Dublin was once one of the most “magnificent cities in Europe” according to one environmental journalist.
The Palace Bar on Fleet Street, Temple Bar, turns 200 years old this year, and to celebrate, The Hard Shoulder talked all things history at the pub this evening.
Environmental journalist Frank McDonald said, at the time the bar was established, Dublin was an impressive European city.
“Dublin would have been one of the most magnificent cities in Europe at the time,” he said.
“People who came over her from London were stunned by how beautiful the city was with these great streets and squares and fantastic public buildings.”
While the Act of Union in 1800 might have taken away Dublin’s parliament, its “grandeur” was much harder to steal, according to Mr McDonald.
“Dublin took its template from Paris rather than London,” he said.
“When the Great Fire of London happened in 1666, the city was destroyed.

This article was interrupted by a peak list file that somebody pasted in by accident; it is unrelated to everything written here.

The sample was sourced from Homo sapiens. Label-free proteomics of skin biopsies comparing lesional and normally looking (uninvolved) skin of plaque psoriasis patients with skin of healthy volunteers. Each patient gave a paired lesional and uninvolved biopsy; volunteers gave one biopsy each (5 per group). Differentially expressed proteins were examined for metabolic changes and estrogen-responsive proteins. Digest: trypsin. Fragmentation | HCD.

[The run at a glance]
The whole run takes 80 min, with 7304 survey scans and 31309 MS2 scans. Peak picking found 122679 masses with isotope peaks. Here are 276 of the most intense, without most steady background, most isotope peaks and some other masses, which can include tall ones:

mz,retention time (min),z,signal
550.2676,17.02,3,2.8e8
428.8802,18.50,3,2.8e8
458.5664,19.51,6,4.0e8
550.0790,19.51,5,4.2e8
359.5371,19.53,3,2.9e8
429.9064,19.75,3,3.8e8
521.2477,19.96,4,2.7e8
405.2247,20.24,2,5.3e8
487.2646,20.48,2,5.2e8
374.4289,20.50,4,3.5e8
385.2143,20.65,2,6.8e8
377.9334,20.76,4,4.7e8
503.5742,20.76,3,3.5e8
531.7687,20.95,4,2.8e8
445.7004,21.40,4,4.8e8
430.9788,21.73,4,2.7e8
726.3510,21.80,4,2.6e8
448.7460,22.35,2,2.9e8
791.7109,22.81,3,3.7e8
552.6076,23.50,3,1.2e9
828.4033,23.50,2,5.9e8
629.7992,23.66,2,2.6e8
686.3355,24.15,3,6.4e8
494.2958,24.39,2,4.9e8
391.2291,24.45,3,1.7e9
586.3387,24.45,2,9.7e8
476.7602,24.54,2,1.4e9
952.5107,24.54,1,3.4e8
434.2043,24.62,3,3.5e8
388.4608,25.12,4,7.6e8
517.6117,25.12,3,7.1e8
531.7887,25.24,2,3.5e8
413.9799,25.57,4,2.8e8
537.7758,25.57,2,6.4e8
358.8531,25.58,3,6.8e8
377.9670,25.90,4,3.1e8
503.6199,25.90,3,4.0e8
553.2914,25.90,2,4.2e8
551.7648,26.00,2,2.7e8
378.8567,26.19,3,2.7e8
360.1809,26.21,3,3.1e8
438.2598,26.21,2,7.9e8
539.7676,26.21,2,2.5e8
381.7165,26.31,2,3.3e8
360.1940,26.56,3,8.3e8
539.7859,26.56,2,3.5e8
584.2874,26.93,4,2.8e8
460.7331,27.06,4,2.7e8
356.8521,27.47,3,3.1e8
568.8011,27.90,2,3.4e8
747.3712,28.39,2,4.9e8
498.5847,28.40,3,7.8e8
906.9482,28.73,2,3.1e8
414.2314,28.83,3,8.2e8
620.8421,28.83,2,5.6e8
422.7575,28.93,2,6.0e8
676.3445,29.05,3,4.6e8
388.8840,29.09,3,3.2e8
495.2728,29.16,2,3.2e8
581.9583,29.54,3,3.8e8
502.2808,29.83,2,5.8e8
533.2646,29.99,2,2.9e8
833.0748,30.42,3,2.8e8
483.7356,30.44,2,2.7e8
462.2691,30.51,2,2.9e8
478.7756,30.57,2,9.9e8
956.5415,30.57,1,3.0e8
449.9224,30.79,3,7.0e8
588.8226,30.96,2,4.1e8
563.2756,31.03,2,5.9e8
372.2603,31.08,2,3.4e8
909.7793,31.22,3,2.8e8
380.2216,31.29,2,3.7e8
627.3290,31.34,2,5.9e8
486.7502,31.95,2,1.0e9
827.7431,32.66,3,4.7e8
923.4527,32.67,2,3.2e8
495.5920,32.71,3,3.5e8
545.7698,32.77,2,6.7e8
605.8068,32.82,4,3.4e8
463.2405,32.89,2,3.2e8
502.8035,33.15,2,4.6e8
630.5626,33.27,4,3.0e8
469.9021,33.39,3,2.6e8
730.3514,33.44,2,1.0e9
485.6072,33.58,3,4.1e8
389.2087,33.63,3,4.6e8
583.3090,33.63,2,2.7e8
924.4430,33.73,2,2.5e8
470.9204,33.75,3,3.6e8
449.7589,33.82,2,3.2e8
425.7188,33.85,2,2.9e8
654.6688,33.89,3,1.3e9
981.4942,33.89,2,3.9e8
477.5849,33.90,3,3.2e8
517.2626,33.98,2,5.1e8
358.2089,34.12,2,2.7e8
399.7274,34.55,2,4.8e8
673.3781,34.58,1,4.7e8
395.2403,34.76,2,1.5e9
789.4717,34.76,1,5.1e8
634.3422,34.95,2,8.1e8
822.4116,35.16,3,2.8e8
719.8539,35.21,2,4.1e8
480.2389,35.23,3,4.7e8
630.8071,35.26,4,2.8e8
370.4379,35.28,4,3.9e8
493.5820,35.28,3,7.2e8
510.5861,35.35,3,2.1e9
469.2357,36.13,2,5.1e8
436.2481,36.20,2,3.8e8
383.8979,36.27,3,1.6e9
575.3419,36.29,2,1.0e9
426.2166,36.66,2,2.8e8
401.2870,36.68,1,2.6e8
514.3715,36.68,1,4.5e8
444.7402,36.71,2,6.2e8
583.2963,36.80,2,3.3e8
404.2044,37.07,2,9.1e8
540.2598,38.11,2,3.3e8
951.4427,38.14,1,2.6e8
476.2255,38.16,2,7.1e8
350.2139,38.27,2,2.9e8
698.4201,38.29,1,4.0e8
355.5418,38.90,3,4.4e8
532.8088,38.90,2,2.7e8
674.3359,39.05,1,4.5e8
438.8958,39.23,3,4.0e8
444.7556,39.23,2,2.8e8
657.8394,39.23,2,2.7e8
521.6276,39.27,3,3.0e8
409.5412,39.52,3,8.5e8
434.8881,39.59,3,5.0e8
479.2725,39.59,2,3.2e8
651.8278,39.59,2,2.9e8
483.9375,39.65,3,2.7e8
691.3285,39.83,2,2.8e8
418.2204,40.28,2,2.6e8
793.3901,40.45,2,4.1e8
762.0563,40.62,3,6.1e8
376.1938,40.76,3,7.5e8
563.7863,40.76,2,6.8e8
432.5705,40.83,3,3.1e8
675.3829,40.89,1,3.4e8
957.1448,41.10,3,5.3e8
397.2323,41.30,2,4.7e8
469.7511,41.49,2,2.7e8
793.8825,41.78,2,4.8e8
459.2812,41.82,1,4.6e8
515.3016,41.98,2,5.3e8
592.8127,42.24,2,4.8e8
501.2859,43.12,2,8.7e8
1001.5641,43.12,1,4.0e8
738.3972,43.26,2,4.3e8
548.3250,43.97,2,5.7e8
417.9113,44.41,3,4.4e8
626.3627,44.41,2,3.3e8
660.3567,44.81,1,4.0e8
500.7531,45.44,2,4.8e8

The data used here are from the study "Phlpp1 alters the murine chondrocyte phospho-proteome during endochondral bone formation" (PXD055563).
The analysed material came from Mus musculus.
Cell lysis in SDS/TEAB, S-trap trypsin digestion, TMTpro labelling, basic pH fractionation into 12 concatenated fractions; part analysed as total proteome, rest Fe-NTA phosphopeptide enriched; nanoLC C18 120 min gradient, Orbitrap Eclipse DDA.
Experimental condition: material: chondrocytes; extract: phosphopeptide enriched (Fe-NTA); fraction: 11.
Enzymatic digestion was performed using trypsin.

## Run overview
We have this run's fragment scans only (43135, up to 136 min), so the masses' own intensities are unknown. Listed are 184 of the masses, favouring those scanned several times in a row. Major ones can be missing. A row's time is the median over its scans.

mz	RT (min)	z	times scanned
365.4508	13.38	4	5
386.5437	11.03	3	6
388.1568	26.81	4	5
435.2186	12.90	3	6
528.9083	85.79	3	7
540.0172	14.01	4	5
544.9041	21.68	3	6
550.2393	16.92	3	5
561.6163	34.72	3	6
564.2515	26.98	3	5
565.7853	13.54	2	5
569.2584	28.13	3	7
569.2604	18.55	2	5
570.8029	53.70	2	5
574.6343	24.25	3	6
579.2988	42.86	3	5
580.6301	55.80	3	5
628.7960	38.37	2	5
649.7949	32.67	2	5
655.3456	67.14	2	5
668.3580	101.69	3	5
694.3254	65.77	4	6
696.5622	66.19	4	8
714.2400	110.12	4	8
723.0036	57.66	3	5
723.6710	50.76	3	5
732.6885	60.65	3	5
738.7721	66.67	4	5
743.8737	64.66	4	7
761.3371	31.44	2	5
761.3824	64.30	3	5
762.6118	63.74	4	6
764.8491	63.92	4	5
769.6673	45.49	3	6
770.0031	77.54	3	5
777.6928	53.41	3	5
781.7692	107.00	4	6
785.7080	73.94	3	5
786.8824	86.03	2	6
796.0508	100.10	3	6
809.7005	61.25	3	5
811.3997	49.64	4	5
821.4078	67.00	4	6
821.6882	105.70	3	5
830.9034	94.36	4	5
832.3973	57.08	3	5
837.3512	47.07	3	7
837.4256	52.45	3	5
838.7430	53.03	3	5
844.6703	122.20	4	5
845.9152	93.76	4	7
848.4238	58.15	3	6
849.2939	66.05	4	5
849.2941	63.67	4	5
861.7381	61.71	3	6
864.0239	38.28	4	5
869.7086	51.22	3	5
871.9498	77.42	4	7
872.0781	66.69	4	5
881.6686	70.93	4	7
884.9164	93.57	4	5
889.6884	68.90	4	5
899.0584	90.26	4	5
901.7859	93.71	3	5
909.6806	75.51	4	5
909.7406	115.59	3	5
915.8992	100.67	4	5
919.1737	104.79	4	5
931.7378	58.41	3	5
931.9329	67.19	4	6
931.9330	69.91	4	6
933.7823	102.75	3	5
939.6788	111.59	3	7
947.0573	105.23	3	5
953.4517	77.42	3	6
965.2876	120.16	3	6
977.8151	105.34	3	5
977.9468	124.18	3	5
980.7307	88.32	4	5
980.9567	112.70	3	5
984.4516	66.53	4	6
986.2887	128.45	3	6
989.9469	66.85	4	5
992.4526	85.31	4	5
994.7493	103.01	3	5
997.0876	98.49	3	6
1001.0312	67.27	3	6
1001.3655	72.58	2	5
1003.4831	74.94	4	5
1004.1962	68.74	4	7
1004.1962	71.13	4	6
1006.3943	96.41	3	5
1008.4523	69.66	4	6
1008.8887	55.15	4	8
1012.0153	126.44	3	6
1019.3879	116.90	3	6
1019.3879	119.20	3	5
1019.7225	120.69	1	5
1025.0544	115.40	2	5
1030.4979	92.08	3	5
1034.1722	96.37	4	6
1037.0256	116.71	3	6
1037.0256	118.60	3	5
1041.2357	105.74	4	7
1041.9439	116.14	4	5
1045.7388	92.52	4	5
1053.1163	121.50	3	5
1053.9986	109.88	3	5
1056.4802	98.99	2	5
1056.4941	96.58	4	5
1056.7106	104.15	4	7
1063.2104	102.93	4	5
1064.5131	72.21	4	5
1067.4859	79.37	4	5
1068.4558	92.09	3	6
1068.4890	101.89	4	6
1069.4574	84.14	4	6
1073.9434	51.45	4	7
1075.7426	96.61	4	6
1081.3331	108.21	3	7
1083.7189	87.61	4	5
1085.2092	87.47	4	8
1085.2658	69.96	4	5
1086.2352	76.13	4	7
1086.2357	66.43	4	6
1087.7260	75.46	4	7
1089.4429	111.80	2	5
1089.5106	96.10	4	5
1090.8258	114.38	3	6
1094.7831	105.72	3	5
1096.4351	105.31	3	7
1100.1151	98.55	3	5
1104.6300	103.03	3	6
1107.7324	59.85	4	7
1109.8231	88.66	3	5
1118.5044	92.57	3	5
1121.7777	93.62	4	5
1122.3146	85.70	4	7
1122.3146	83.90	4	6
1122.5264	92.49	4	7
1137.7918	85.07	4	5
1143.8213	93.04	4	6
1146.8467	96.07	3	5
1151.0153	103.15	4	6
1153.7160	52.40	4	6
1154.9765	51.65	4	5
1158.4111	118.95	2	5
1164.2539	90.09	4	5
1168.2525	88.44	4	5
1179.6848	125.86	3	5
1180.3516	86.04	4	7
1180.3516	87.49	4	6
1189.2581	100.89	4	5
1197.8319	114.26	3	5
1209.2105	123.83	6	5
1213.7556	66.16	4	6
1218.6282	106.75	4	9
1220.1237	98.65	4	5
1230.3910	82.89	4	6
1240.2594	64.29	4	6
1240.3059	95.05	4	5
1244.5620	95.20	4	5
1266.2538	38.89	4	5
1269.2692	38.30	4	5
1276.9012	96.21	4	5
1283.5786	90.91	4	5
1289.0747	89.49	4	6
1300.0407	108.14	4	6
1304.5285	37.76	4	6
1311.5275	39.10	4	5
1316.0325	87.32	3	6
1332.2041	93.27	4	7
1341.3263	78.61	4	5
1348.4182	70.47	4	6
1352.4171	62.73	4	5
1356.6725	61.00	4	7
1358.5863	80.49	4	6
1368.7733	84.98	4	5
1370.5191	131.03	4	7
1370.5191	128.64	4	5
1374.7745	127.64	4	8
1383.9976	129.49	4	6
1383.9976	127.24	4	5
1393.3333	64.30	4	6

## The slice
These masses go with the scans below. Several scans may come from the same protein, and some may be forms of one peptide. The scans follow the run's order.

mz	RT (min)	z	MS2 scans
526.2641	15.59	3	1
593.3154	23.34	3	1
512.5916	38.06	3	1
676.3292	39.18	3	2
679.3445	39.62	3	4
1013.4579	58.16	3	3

“The property people at the time said we have to rebuild it all on the medieval plots... that’s why London is so chaotic while Dublin had real grandeur.”
'A city in paralysis'
Three Castles Burning Host Donal Fallon pointed out that there was still a shift in the 1800s that dimmed Dublin’s shine.
“In the 19th century, Dublin is a city in paralysis,” he said.
“There's not really a whole lot of 19th century architecture worth talking about – the George Street Arcade and the pub interiors is all we have to talk about.”
He said the 19th century saw the arrival of rural Irish people into the city – and the formation of tenement houses.
“I work in 14 Henrietta Street, and at one point 100 people lived behind those doors.”
Mr McDonald argued, however, the 19th century saw Dublin develop as a city like no other at the time.
“The great development that took place in the 19th century was the railways,” he said.
“They changed the face of Dublin.
“We built what is now Pearse Station on Westland Row to Kingstown in 1834 – it was the first commuter railway line in the world.
“A whole other city developed along that route, particular in places like Blackrock and Don Laoghaire.
“It was the birth of the suburb.”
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